Tips and Tricks to Become a Ferocious Facebook Fireball
April 10th, 2012 by
The end of February brought another successful and informative Search Marketing Expo West, where yours truly triumphantly (and successfully, if I may brag) returned to present on another mobile panel. The presentation was so nice, I was named twice. Enough about that, as this post isn’t about me (sad, right?). If you want to read a bit about it, check out this blog from Erica Sendros and our best buds at aimClear. We also had a newb in our midst, with Joseph Henson making his SMX debut. This isn’t about him either, but Kathy Long and our other favorite friends at Bruce Clay Inc. wrote this cool post about it.
“So if this isn’t about you, what the hell are you on about?” you might ask. Well, you won’t be taking that tone once you walk (click) away from this blog with some awesome Facebook tips and tricks, thanks to me and only me. Actually, you can thank our feminine friend Tami Dalley (Geez, how many friends do we have? Most importantly, how many times can I alliterate when mentioning mates?) from Buddy Media, for presenting this amazing information at SMX. If you apply this not-so-inside information to your business’s Facebook page, your posts will receive greater likes and comments and you’ll be a ferocious foe (last time, I promise) to your competitors.
The most important thing is to keep it brief. Posts that clocked in at under 80 characters had a 30% higher rate of engagement than those with more. This rule is especially true for photos and videos. Photos should stick to the <80 character rule, while video descriptions should have less than 40. As we say at Search Influence, “Hemingway sentences, not Faulkner.” Another way to put it is, “Brevity is your Bosom Buddy” (I can quit when I want!).
If you only post once or twice a week, be sure to do so on Thursdays and Fridays. On average, fans are 18% more likely to engage on these days than others. Surprisingly, Thursday receives the most, with Friday right behind it. This is not a hard and fast rule, though. You should monitor your own fan engagement and do what works best for you.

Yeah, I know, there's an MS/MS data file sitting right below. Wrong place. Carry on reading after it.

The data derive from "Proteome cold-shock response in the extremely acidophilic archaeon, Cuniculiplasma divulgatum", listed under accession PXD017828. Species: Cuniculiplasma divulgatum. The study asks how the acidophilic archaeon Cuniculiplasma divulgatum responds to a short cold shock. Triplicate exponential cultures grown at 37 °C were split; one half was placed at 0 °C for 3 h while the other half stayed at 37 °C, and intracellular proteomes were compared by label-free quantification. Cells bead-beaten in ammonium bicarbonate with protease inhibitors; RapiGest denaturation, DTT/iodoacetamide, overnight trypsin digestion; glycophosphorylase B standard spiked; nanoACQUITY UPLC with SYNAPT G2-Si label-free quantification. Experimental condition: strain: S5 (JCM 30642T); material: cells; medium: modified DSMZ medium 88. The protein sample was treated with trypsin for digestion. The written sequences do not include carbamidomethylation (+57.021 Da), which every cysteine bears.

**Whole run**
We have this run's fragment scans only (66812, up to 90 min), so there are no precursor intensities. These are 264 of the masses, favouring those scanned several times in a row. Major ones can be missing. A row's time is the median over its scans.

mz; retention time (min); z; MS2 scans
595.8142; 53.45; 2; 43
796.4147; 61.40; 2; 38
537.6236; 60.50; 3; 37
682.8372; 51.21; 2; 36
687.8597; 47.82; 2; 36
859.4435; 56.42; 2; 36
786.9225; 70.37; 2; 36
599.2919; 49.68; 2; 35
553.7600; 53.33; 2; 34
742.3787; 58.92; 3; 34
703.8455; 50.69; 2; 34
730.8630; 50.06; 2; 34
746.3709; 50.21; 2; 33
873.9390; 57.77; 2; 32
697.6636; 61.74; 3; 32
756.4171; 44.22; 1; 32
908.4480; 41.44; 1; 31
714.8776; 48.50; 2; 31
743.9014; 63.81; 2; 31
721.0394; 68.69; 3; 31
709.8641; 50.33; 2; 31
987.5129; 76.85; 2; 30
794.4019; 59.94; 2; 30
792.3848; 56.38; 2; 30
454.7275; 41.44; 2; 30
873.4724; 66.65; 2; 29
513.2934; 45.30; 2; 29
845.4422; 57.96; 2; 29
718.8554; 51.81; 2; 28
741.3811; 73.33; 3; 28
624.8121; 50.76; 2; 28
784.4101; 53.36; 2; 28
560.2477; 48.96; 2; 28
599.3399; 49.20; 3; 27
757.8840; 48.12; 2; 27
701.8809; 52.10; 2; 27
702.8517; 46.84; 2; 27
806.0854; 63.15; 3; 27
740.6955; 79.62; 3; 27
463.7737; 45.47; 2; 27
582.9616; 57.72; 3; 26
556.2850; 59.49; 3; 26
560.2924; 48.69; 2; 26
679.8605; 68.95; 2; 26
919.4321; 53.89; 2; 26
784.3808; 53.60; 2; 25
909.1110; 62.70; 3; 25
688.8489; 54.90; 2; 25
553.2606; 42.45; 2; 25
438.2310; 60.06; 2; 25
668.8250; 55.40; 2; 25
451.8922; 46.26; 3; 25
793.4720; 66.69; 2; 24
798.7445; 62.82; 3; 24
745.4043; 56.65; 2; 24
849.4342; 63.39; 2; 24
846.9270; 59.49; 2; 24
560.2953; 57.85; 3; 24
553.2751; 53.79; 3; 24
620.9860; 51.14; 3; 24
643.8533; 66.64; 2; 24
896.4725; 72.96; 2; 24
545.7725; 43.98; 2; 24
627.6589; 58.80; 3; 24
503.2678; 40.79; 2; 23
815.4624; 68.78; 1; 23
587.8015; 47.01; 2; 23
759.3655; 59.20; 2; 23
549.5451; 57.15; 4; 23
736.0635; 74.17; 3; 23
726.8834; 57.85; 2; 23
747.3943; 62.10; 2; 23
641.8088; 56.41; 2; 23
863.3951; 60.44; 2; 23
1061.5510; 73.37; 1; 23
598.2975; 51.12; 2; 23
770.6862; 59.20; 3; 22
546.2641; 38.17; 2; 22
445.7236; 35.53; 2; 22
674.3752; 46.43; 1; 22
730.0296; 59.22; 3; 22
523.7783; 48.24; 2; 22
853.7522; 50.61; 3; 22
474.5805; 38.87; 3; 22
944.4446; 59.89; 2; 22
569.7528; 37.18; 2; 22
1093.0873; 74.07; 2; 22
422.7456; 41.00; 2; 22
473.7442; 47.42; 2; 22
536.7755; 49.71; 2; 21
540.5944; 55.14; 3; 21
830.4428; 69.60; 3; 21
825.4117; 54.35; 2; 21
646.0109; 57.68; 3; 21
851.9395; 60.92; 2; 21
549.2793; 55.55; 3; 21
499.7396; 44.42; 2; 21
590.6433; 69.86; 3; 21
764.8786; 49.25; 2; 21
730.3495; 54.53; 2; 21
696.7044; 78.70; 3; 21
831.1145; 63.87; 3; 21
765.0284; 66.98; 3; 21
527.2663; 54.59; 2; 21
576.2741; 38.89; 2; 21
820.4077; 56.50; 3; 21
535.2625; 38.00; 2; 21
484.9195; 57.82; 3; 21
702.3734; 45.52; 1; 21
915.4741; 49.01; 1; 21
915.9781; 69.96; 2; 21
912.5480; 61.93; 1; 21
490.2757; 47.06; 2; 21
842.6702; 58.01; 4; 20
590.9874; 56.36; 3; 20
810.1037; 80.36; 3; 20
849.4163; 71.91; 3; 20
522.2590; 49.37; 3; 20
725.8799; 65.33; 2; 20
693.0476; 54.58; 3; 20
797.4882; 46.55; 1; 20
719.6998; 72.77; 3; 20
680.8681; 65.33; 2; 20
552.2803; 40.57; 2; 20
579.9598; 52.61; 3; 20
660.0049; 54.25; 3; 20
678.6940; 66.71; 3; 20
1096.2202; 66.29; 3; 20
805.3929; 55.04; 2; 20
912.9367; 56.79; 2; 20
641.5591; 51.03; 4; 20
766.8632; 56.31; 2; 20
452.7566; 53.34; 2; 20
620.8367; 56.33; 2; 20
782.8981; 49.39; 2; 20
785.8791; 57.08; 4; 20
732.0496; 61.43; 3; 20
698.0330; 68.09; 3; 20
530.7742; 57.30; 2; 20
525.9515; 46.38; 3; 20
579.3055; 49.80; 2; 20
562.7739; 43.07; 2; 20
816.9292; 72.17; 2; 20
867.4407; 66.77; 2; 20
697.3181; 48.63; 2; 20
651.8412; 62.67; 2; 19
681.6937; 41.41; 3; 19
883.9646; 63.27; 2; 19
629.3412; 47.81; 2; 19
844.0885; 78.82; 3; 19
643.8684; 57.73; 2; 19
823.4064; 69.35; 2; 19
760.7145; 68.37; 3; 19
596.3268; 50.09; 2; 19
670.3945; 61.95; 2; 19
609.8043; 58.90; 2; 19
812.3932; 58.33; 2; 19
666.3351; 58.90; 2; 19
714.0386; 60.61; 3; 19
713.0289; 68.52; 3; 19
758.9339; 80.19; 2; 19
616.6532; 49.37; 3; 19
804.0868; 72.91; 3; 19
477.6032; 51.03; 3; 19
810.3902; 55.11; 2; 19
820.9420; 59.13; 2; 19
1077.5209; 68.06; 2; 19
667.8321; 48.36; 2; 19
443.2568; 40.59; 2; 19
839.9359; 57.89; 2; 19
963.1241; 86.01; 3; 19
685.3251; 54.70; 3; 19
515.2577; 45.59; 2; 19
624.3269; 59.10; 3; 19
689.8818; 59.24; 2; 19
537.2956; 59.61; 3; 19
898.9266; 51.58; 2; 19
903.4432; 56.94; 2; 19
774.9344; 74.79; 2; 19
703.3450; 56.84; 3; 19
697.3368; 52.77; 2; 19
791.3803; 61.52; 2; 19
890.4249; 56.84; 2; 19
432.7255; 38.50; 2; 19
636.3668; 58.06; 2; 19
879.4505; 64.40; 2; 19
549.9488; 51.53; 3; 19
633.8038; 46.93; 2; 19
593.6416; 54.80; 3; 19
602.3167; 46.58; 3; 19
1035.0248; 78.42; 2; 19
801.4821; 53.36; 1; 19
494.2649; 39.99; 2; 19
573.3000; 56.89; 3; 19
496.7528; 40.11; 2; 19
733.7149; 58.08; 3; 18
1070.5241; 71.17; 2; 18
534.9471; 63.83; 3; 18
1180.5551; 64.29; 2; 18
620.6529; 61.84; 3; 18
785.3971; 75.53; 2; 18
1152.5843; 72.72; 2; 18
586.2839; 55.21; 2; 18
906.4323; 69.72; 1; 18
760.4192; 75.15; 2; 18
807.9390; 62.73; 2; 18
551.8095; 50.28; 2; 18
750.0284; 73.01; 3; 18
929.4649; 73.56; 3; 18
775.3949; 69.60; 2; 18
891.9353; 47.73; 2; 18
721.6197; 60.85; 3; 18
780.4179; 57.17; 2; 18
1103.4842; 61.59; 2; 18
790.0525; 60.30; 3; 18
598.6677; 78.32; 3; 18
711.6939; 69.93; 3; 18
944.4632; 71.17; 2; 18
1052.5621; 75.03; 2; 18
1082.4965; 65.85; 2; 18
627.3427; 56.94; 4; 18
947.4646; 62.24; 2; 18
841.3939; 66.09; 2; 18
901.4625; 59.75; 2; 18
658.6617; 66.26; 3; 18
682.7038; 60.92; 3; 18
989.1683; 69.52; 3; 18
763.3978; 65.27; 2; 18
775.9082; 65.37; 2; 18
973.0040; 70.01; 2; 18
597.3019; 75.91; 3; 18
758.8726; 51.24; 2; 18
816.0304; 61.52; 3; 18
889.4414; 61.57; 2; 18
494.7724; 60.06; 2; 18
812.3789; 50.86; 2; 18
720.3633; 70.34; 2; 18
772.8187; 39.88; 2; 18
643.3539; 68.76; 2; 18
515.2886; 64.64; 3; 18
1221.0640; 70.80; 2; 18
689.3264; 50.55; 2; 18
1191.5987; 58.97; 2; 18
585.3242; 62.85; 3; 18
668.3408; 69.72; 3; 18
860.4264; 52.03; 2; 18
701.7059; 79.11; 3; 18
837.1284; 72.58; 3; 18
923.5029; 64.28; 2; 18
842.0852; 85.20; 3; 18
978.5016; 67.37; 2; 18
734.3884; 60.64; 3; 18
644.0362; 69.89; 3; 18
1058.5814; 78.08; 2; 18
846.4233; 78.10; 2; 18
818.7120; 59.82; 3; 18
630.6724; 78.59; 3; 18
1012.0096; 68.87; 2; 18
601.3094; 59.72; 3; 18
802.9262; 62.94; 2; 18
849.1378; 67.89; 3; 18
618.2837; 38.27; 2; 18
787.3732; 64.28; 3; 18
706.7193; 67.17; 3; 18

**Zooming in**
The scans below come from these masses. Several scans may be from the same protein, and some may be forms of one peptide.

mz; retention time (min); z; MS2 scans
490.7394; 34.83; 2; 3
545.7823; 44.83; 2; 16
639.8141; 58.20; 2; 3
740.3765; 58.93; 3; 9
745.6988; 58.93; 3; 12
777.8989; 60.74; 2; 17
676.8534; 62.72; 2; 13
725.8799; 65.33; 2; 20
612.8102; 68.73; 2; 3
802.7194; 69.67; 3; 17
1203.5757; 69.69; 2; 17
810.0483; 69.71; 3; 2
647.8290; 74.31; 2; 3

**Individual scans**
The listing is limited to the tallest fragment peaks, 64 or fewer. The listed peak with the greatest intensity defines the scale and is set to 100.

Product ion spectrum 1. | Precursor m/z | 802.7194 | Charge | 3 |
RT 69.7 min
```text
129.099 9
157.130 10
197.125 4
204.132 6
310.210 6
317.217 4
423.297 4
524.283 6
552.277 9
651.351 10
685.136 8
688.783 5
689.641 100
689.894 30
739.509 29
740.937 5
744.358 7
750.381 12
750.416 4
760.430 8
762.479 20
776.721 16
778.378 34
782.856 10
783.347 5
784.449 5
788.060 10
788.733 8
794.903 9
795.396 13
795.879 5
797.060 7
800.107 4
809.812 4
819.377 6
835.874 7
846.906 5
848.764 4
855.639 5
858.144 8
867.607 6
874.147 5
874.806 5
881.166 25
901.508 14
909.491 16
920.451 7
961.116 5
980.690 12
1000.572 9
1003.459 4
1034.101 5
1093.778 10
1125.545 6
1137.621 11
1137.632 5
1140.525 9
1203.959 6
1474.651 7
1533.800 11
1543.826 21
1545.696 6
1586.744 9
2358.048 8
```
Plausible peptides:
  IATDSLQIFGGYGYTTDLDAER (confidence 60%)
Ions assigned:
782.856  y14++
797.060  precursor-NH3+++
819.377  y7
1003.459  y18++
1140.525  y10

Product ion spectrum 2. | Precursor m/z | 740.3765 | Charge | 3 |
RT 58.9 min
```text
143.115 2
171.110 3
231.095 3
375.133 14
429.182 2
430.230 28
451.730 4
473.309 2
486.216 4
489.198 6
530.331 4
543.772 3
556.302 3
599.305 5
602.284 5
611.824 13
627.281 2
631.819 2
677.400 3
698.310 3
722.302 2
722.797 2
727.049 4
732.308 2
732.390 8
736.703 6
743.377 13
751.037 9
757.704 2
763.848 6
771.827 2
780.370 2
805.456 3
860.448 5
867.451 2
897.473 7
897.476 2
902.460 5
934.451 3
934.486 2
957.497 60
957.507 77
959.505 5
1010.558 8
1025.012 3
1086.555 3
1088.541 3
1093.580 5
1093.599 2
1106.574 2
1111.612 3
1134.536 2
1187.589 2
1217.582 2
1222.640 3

When considering what type of content to post, photos are the way to go. They easily receive the most likes and comments, with plain status updates and videos trailing behind. Links and events have the worst rate of interaction. They can have the tendency to peeve your pals (nailed it), so use these sparingly.
Include clear calls to action in your posts, but the language used is important. Words such as “like,” “post,” and “take” are much more likely to receive engagement than “order,” “see,” and “become a fan.” Likewise, ask for the sell, but do it softly. “Event,” “winner,” and “offer” are better received than “save,” “free shipping,” and “sale.”
Lastly, posts that ask questions are a great way to spur comments and interaction on your page. When asking, place the question at the end of your post as opposed to the beginning. Posts framed in this manner are 15% more likely to be answered. The theory is that if you ask at the start, you’ve lost their interest by the time they get to the end. Fans can be a lazy lot (maybe I have a problem). As with the above, the way in which they’re asked matters. Use words such as “where,” “when,” “would,” and “should” and avoid using “why,” “did,” “what,” and “who.” Fill-in-the-blank posts are fan fodder, with a comment rate nine times higher than the average.
The study has even more information than what is provided in this post, and I’m going to make you work for the rest, which can be viewed on the Buddy Media site. You can’t have everything handed to you, my cordial comrades.
For those of keeping count, that was nine.